Each day whilst we are all in Lockdown we will recall a famous Saints moment from the current day thanks to Saints Heritage Society.
22 JUNE 1937
Mighty second-rower Dick Huddart was born in Flimby, Cumberland.
For his Saints debut at Workington [18 October 1958 a 10-10 draw] he merely caught the train the short distance from his home to Workington’s Derwent Parkground.
Aaah the trappings of superstardom!
Birthday greetings from all of us here at Saints, Mr Huddart!
Dick Huddart was a legend for the club playing over 200 matches mostly as a second row forward. Dick had had a sensational 1958 Tour Down Under and became firm friends with Vinty Karalius. After returning from the antipodes Dick asked Whitehaven for a transfer, and publicly stated that he would like to play for St Helens. Basil Lowe explained the bizarre circumstances of his signing:-
“On a very stormy night we travelled by Mini Minor to Whitehaven, and on the way we actually bumped into some Wigan directors who had been unsuccessful in their bid to bring Dick to Central Park. The negotiations became heated and difficult but eventually we won the day. We were hardly welcome guests. In fact we made the signing of Huddart using a toilet seat, as this was the only room we were offered.”
Saints were attracted by Dick`s powerful 6 feet height and 15 stone frame that was used to effectively to crack open any defence. His speed, straight running and jackhammer hand-off would cost the Club a record 7 250 transfer fee, but oh it would be money well spent!
Dick made his debut against Workington Town in the 10 points all draw on the 18th. October 1958. His first try for the club was away against Featherstone Rovers on November 15th 1958 when the Saints cantered to a 36 points to 9 victory. Dick played a total of 32 matches in that record-breaking season scoring 19 tries in the process. This total included a hat-trick he notched up on the 25th April against Liverpool City as the Saints eased to a 41 points to 22 victory.
In the 1959/60 season Dick scored 19 tries from 42 matches including another hat-trick against Liverpool City.
Dick played 12 times for Great Britain in his time with the Saints. He also won seven Cumberland caps and one England cap.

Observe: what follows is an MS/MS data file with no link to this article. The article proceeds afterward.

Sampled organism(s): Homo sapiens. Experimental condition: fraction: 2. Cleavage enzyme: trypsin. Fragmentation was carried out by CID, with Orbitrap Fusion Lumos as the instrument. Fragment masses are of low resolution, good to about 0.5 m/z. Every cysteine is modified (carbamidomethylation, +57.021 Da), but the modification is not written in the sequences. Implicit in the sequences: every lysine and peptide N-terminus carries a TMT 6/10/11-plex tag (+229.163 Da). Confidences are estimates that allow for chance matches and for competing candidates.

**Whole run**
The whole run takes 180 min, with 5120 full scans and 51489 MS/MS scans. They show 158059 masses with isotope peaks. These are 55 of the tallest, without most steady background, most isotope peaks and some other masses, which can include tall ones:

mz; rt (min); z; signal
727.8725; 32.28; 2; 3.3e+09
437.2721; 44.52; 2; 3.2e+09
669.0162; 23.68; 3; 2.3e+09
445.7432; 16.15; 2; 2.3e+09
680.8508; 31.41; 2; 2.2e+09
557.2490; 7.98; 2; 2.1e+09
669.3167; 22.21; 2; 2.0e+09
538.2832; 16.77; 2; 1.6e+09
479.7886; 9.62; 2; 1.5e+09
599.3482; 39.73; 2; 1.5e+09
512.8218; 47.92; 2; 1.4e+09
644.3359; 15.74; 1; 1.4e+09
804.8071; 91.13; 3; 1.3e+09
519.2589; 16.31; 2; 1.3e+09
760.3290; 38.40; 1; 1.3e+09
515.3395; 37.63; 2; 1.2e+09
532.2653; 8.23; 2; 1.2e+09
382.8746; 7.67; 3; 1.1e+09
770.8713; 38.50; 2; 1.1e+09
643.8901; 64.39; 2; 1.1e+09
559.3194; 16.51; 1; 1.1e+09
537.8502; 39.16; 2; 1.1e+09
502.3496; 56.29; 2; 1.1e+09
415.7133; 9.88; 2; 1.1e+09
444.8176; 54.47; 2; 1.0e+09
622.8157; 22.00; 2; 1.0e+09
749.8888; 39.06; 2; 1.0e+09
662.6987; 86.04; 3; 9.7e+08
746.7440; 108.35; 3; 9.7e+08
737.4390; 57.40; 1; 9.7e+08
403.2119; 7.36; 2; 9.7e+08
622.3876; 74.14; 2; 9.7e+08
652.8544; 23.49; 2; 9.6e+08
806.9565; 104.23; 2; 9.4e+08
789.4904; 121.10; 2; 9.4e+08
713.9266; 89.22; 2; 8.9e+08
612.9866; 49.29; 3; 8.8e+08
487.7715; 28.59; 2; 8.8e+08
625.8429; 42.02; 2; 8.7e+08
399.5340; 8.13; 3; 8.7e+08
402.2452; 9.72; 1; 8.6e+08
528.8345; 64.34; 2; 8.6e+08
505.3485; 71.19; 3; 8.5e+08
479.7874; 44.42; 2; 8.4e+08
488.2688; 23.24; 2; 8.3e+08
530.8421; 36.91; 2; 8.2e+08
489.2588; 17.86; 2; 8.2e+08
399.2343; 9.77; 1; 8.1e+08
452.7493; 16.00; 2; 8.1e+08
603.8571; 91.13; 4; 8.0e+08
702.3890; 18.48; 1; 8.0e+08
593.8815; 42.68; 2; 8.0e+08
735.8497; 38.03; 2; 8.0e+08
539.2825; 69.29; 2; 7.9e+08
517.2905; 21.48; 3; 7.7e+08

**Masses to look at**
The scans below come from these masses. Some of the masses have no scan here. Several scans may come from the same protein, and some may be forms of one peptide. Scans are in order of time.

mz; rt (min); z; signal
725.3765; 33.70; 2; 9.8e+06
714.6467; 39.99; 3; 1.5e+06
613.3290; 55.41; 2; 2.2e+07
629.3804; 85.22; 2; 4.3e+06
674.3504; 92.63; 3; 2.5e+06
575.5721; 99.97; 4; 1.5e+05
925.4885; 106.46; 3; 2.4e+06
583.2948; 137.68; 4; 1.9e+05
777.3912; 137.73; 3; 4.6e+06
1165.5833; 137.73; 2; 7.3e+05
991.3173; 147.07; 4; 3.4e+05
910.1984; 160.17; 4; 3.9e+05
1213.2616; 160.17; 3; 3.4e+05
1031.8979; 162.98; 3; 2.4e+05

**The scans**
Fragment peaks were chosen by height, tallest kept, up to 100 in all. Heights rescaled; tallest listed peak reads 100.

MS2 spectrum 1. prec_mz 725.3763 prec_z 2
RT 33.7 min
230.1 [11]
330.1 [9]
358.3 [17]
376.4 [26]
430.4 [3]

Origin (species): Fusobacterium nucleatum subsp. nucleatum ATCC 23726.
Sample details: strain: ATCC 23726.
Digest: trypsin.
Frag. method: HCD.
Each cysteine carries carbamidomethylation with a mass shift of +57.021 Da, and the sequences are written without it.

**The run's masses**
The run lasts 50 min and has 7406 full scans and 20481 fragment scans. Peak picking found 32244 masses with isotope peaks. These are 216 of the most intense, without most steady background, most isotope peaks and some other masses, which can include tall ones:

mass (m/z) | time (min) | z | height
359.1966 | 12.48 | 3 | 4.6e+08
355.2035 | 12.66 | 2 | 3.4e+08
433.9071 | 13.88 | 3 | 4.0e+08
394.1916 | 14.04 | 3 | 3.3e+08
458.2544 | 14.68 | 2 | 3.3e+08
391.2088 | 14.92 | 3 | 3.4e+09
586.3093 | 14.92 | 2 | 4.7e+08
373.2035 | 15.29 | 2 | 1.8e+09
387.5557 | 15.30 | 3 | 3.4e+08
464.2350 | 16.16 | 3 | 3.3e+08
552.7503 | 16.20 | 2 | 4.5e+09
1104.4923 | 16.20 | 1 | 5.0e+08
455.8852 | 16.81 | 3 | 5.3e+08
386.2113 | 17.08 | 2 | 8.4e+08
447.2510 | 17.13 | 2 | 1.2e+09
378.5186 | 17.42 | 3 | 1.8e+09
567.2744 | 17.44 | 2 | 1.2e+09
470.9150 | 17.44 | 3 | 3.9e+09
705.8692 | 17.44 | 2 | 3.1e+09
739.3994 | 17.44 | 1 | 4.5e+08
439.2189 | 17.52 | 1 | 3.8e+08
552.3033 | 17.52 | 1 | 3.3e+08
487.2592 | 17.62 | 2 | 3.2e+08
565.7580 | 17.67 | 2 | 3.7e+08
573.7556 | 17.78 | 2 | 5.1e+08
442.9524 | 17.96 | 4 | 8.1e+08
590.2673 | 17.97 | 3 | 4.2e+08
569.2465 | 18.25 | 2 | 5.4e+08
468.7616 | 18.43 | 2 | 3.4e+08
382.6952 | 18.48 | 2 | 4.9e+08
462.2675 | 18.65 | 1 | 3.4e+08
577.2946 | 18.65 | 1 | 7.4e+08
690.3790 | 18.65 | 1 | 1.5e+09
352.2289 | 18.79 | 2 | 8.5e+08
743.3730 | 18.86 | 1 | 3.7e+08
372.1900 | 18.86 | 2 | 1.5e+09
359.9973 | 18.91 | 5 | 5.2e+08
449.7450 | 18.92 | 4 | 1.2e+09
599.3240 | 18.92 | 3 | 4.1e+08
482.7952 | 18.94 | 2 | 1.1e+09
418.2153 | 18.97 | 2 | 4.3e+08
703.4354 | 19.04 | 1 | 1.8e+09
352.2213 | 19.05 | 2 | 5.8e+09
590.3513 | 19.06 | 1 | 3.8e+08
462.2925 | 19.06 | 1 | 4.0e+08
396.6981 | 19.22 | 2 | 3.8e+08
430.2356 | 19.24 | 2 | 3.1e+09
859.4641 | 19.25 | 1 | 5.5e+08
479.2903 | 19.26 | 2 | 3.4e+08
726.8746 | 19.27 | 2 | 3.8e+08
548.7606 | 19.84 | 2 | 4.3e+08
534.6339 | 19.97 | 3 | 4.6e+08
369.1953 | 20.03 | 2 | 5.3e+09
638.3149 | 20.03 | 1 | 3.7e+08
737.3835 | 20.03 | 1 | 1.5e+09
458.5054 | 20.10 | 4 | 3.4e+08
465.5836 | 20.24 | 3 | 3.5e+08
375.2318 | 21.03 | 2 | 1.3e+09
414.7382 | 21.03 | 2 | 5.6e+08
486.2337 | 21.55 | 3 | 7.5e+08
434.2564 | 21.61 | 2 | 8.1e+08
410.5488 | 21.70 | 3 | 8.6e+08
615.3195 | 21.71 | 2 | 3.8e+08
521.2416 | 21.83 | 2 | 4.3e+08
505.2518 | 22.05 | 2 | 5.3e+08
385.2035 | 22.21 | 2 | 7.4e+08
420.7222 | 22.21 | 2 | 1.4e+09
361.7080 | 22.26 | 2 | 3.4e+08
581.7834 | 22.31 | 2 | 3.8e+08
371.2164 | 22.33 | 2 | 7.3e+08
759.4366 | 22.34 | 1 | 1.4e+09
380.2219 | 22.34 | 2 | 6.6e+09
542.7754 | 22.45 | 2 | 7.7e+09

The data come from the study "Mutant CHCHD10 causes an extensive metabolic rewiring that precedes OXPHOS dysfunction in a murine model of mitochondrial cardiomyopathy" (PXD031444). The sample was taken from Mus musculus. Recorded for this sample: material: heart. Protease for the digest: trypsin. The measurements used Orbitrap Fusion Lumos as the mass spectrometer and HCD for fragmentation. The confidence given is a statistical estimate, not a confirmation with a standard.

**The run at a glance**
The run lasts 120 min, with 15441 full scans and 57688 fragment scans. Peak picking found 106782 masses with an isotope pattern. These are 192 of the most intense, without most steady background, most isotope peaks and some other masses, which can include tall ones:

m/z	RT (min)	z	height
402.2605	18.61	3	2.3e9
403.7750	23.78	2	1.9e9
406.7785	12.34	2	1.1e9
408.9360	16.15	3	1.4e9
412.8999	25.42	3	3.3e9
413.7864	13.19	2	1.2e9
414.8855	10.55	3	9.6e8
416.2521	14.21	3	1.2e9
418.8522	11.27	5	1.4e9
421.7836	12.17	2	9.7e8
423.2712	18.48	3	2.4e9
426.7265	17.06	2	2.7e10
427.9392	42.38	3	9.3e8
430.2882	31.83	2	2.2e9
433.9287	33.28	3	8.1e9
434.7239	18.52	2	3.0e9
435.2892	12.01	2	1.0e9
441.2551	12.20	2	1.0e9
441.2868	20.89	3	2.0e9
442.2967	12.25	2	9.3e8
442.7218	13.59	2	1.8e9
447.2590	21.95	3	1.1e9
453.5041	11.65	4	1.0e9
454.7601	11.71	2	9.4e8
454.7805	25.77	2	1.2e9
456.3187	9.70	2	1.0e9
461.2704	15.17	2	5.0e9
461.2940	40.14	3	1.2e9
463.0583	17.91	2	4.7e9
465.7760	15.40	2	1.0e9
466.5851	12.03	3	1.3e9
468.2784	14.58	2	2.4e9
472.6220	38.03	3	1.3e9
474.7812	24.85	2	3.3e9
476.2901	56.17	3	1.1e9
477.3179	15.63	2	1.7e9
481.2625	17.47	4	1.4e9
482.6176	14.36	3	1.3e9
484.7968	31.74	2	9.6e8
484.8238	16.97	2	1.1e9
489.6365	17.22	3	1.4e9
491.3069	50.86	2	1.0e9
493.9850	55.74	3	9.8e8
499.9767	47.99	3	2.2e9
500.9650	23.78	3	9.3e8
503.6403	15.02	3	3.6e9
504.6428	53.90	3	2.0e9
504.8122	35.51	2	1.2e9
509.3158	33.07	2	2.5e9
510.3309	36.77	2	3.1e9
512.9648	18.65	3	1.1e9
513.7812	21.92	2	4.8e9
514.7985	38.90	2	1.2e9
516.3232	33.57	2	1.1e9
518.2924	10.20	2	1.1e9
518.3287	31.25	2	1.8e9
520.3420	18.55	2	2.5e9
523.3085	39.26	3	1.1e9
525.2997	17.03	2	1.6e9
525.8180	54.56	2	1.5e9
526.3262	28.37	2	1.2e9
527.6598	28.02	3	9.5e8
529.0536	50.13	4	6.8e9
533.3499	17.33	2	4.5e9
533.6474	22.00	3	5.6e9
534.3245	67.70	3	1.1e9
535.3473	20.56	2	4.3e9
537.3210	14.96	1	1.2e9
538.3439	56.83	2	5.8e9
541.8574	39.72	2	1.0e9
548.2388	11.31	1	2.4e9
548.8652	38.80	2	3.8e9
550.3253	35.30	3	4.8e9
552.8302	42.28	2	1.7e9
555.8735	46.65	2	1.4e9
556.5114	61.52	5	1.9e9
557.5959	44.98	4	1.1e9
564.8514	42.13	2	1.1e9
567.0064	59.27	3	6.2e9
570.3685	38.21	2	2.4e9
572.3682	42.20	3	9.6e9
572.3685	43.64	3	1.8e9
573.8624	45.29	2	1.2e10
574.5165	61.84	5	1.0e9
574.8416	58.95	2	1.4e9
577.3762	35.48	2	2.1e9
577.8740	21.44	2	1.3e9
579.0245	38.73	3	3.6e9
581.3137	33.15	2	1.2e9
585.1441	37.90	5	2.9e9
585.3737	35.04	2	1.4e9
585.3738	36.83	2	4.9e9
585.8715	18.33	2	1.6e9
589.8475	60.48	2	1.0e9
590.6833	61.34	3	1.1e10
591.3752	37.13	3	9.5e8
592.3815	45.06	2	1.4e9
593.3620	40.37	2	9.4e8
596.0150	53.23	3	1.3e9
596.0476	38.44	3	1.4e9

Huddart played a vital part in laying the foundations for many a Saints victory including the sensational 1959 Championship Final win by 44 points to 22 over a great Hunslet side. Dick scored a rip-roaring try in typical fashion as he raced through the Hunslet defence from 30 yards out.
Dick also won a Lancashire Cup winners medal when the Saints defeated Swinton by 15 points to 9 in front of a crowd of over 31 000 at Central Park on October 29th. 1960. He repeated the pleasure in the same competition against the same opposition one season later, this time the victory score was 25 points to 9. In 1962 Huddart collected his third winners medal in this competition against poor old Swinton again!
In the 1961 Challenge Cup Final Dick was heavily involved in the most memorable Wembley final of all time for Saints and Wigan fans. In the first half his burst through the Wigan defence set up a try for Alex Murphy. His relentless runs kept Wigan on the back-foot until Large and Vollenhoven sealed the game with that momentous try. His performance that day earned him the Lance Todd Trophy.
The 1961/62 season was a transitional one for the Saints as the Club felt a need to build a new side to continue to challenge for the game`s top honours. Dick scored 11 tries in 38 games as the Saints endured a poor season by the Club`s high standards.
The 1962 Australian Tour probably saw Dick Huddart at the height of his prowess. Feasting on the hard grounds he proved a perfect foil to that hardest of all men, Brian Edgar, as he continuously tortured the Aussie defences with powerful hand-offs and rapier like bursts. He played a major part in retaining the Ashes and was glorified by the Sydney crowds in particular.
Dick`s final season at the Saints was his least productive in tries, bagging a solitary try from 19 games. His final match for the Club was against Warrington on the 29th. of February, 1964 after five and a half years at the Club in which he had won every honour in the game. Dick Huddart played 209 matches for the club. He scored 76 tries and kicked no goals for an aggregate score of 228 points.
Saints sold Huddart to the St George club, Sydney in Australia where Dick walked into the most successful club side ever. He helped St George to another Grand Final win and so became one of a handful of Englishmen to capture that particular medal.